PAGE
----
Policy Matters testifies in support of unemployment compensation for military spouses, against expanding movie tax break
Posted March 20, 2018 in Press Releases
Policy Matters weighed in on two bills before state legislators today. Researcher Hannah Halbert testified before the Senate Finance Committee in support of legislation to extend unemployment benefits to military spouses who have to leave their jobs due to relocation of an enlisted spouse. Senior Project Director Wendy Patton testified before the House Government Accountability and Oversight Committee against a bill to expand the state’s motion picture tax credit.
HB 158: Unemployment compensation for military spouses
Halbert said HB 158, the bill that extends unemployment benefits to military spouses, is smart policy but should go even further. Forty-six states permit relocating military spouses to file for unemployment benefits; 26 of these include coverage for non-military relocations.
“Assisting workers who leave their jobs because their spouse is relocating for work is important not just for military families, but all families,” she said. “Today’s workforce, with its two-worker families, is very different than the workforce of the 1930s, when the unemployment system was created. Working Ohioans should not face extra hardship when they must leave their jobs to keep their families together.”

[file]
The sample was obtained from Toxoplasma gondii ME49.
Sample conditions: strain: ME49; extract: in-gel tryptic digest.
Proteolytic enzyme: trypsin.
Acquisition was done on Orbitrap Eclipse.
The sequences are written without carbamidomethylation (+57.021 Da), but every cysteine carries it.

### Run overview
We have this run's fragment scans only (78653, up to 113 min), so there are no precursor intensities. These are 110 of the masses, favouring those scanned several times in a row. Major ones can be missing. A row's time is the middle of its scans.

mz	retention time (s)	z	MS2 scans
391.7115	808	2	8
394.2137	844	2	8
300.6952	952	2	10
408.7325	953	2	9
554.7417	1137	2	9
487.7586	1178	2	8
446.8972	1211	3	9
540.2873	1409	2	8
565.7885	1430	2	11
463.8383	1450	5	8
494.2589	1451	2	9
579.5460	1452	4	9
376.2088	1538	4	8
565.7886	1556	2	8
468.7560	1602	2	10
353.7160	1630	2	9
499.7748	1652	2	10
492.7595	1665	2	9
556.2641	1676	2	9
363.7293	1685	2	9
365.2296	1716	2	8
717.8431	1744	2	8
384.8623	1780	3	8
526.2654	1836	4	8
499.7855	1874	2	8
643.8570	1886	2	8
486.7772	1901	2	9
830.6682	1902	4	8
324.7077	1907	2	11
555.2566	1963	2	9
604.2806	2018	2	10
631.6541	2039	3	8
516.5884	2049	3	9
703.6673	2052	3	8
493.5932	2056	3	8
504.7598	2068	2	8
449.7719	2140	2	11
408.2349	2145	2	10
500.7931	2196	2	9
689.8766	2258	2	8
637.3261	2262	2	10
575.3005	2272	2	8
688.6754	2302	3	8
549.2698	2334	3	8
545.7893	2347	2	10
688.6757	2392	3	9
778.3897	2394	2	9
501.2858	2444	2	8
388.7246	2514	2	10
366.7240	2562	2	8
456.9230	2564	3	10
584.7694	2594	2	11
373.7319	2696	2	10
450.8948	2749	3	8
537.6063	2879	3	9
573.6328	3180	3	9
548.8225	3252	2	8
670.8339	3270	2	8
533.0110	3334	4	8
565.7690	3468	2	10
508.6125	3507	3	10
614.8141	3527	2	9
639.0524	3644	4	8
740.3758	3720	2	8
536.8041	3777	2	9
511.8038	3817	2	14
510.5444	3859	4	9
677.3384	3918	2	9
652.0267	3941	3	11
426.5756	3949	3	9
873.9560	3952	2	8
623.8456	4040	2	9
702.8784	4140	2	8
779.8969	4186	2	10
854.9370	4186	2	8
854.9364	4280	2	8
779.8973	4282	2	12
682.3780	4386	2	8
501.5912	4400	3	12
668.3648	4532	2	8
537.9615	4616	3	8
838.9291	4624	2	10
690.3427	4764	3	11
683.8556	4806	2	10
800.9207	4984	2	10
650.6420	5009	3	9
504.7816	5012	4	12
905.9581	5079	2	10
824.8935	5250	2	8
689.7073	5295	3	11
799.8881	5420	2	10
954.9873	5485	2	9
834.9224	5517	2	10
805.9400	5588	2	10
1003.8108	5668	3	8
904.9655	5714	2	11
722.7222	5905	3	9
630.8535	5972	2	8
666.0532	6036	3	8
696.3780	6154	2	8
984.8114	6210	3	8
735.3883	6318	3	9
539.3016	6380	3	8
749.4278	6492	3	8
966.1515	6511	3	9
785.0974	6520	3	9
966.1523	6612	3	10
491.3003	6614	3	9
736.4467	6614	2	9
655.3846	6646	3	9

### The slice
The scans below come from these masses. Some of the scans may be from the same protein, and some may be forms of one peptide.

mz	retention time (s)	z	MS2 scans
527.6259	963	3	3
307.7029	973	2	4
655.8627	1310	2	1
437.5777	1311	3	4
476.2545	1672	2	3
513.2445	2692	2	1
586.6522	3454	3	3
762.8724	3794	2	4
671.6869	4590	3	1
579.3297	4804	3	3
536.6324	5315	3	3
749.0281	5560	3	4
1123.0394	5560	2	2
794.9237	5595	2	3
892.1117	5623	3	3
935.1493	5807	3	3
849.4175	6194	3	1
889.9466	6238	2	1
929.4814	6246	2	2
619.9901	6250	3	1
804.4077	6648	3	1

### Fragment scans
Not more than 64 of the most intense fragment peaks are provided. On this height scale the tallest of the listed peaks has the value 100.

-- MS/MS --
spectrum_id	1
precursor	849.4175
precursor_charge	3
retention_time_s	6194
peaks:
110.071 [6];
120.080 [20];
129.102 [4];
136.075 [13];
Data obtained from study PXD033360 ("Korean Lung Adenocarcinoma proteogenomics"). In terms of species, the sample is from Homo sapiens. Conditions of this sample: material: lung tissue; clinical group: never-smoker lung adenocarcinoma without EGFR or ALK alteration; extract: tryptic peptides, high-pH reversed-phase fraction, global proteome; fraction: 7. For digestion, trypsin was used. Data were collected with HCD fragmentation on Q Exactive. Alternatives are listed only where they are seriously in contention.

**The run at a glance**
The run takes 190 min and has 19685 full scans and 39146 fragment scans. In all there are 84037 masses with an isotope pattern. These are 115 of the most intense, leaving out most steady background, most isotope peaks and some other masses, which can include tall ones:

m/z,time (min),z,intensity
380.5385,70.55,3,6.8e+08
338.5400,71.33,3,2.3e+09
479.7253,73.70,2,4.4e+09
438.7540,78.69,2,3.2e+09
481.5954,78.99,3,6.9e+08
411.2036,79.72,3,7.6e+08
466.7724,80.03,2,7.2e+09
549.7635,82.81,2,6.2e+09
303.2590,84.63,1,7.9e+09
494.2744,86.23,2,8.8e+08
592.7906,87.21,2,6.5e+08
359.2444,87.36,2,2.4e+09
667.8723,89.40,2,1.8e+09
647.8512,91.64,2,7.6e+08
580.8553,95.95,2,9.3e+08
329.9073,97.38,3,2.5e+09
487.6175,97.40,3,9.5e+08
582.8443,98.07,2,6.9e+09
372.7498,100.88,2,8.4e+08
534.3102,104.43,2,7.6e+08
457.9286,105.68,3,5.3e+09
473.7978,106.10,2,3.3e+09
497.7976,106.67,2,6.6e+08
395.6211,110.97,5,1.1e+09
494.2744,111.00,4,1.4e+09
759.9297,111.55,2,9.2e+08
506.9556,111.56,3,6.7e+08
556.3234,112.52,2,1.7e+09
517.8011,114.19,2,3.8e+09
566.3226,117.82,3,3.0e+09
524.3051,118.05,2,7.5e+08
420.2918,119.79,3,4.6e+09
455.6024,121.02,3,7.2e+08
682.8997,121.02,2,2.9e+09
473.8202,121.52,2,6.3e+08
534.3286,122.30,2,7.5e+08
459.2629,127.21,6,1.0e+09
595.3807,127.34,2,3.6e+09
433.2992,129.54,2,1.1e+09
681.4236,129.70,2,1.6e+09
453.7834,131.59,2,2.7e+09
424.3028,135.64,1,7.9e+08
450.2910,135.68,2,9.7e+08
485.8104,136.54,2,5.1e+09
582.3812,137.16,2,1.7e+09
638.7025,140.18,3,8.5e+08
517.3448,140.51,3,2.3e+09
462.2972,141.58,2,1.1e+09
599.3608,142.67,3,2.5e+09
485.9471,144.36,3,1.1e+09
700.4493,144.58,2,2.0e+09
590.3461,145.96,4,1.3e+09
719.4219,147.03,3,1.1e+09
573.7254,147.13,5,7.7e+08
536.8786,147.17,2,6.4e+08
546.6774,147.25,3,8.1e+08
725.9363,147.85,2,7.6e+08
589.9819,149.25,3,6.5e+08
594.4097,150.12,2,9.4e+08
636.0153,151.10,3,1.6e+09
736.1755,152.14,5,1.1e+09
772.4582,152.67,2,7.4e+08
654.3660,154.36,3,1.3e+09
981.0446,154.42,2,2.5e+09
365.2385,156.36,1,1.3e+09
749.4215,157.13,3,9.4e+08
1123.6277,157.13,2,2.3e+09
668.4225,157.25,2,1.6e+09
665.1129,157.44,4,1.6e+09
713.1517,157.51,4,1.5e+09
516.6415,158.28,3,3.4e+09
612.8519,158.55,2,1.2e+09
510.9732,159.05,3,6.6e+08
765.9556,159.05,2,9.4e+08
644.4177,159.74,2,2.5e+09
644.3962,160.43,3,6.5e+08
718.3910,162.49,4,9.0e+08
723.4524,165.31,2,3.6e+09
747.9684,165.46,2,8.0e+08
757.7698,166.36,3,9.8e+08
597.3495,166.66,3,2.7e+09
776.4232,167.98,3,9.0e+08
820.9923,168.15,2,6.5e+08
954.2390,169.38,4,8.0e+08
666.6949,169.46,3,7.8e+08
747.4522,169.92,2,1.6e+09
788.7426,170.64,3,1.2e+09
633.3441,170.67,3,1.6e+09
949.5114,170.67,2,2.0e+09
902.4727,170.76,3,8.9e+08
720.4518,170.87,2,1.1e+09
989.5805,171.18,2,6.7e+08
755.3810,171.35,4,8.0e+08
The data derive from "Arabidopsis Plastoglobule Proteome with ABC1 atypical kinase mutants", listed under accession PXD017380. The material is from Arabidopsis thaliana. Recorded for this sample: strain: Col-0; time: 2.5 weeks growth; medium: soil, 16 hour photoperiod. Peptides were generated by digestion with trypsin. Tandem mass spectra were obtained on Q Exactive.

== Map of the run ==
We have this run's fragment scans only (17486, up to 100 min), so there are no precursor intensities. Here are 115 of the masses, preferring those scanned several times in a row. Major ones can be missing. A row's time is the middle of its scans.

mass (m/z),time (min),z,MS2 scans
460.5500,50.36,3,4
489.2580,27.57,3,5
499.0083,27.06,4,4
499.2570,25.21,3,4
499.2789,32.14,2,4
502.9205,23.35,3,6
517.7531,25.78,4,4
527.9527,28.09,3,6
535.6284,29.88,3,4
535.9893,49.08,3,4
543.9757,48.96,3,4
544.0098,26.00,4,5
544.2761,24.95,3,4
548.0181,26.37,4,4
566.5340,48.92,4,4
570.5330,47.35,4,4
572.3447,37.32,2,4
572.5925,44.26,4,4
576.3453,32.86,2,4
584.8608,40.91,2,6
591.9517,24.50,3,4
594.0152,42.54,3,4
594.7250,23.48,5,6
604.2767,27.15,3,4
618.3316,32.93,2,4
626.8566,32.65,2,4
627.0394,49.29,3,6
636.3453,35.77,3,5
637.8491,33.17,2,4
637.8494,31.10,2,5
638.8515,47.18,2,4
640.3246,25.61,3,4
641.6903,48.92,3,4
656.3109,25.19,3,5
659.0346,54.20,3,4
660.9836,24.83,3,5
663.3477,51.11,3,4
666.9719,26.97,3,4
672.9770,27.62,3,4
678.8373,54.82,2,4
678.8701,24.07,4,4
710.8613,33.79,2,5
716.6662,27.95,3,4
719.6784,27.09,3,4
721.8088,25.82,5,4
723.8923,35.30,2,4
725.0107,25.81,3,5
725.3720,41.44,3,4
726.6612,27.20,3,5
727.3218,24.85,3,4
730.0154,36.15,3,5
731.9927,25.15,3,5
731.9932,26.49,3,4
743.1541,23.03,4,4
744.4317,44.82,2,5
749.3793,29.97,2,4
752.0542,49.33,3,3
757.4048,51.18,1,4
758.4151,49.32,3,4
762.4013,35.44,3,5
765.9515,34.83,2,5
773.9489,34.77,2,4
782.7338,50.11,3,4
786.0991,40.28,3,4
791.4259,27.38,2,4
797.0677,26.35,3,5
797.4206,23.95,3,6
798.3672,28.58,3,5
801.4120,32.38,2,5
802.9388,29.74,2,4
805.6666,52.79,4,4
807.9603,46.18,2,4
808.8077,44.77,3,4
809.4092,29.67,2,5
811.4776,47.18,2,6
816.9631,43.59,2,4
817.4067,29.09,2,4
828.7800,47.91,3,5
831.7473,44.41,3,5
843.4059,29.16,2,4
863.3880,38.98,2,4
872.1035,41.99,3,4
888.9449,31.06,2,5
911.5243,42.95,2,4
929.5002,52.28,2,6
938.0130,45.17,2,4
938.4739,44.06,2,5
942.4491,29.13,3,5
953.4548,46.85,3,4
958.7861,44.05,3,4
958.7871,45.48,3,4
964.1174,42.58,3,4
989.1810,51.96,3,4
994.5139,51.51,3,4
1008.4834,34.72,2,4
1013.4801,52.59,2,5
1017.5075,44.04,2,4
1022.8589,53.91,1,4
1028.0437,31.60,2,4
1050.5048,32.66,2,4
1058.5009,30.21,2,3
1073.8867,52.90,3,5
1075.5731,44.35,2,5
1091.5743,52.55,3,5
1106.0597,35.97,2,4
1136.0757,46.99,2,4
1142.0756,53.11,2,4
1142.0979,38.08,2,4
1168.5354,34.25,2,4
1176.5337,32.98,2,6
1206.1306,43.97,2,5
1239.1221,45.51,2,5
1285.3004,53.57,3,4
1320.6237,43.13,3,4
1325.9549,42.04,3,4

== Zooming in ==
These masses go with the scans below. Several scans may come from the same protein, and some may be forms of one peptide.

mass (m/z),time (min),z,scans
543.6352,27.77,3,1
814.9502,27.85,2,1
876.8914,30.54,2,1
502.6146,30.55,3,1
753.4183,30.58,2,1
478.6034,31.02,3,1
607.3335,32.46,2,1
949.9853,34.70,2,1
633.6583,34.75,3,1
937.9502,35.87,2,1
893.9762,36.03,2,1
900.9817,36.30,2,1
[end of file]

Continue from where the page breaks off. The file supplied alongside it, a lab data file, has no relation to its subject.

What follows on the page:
Halbert said HB 158 would be improved if lawmakers changed the revised code to fix flaws with the mutualized account, which is meant to pay for unemployment compensation when no individual employer is responsible. However, no employer has been charged any regular mutualized tax since 2012.
HB 525: Motion picture tax credit
HB 525 would increase the cap on the motion picture tax credit from $40 million to $100 million a year and broaden it to include the production of Broadway-bound plays. Patton said next year it would cost the state’s General Revenue Fund an estimated $58 million, and local governments and public libraries an estimated $2 million. Patton said researchers at Cleveland State University found the state spent $32 million on the tax credit between 2011 and 2015, but tax revenue from the economic activity it generated amounted to only $22 million during that time.
“If Ohio wants to dedicate $100 million a year to stimulate the motion picture and theater industry, we should debate the merits of creating a new grant program side by side with the need for funding our schools, ensuring clean water or ending the drug epidemic,” Patton said.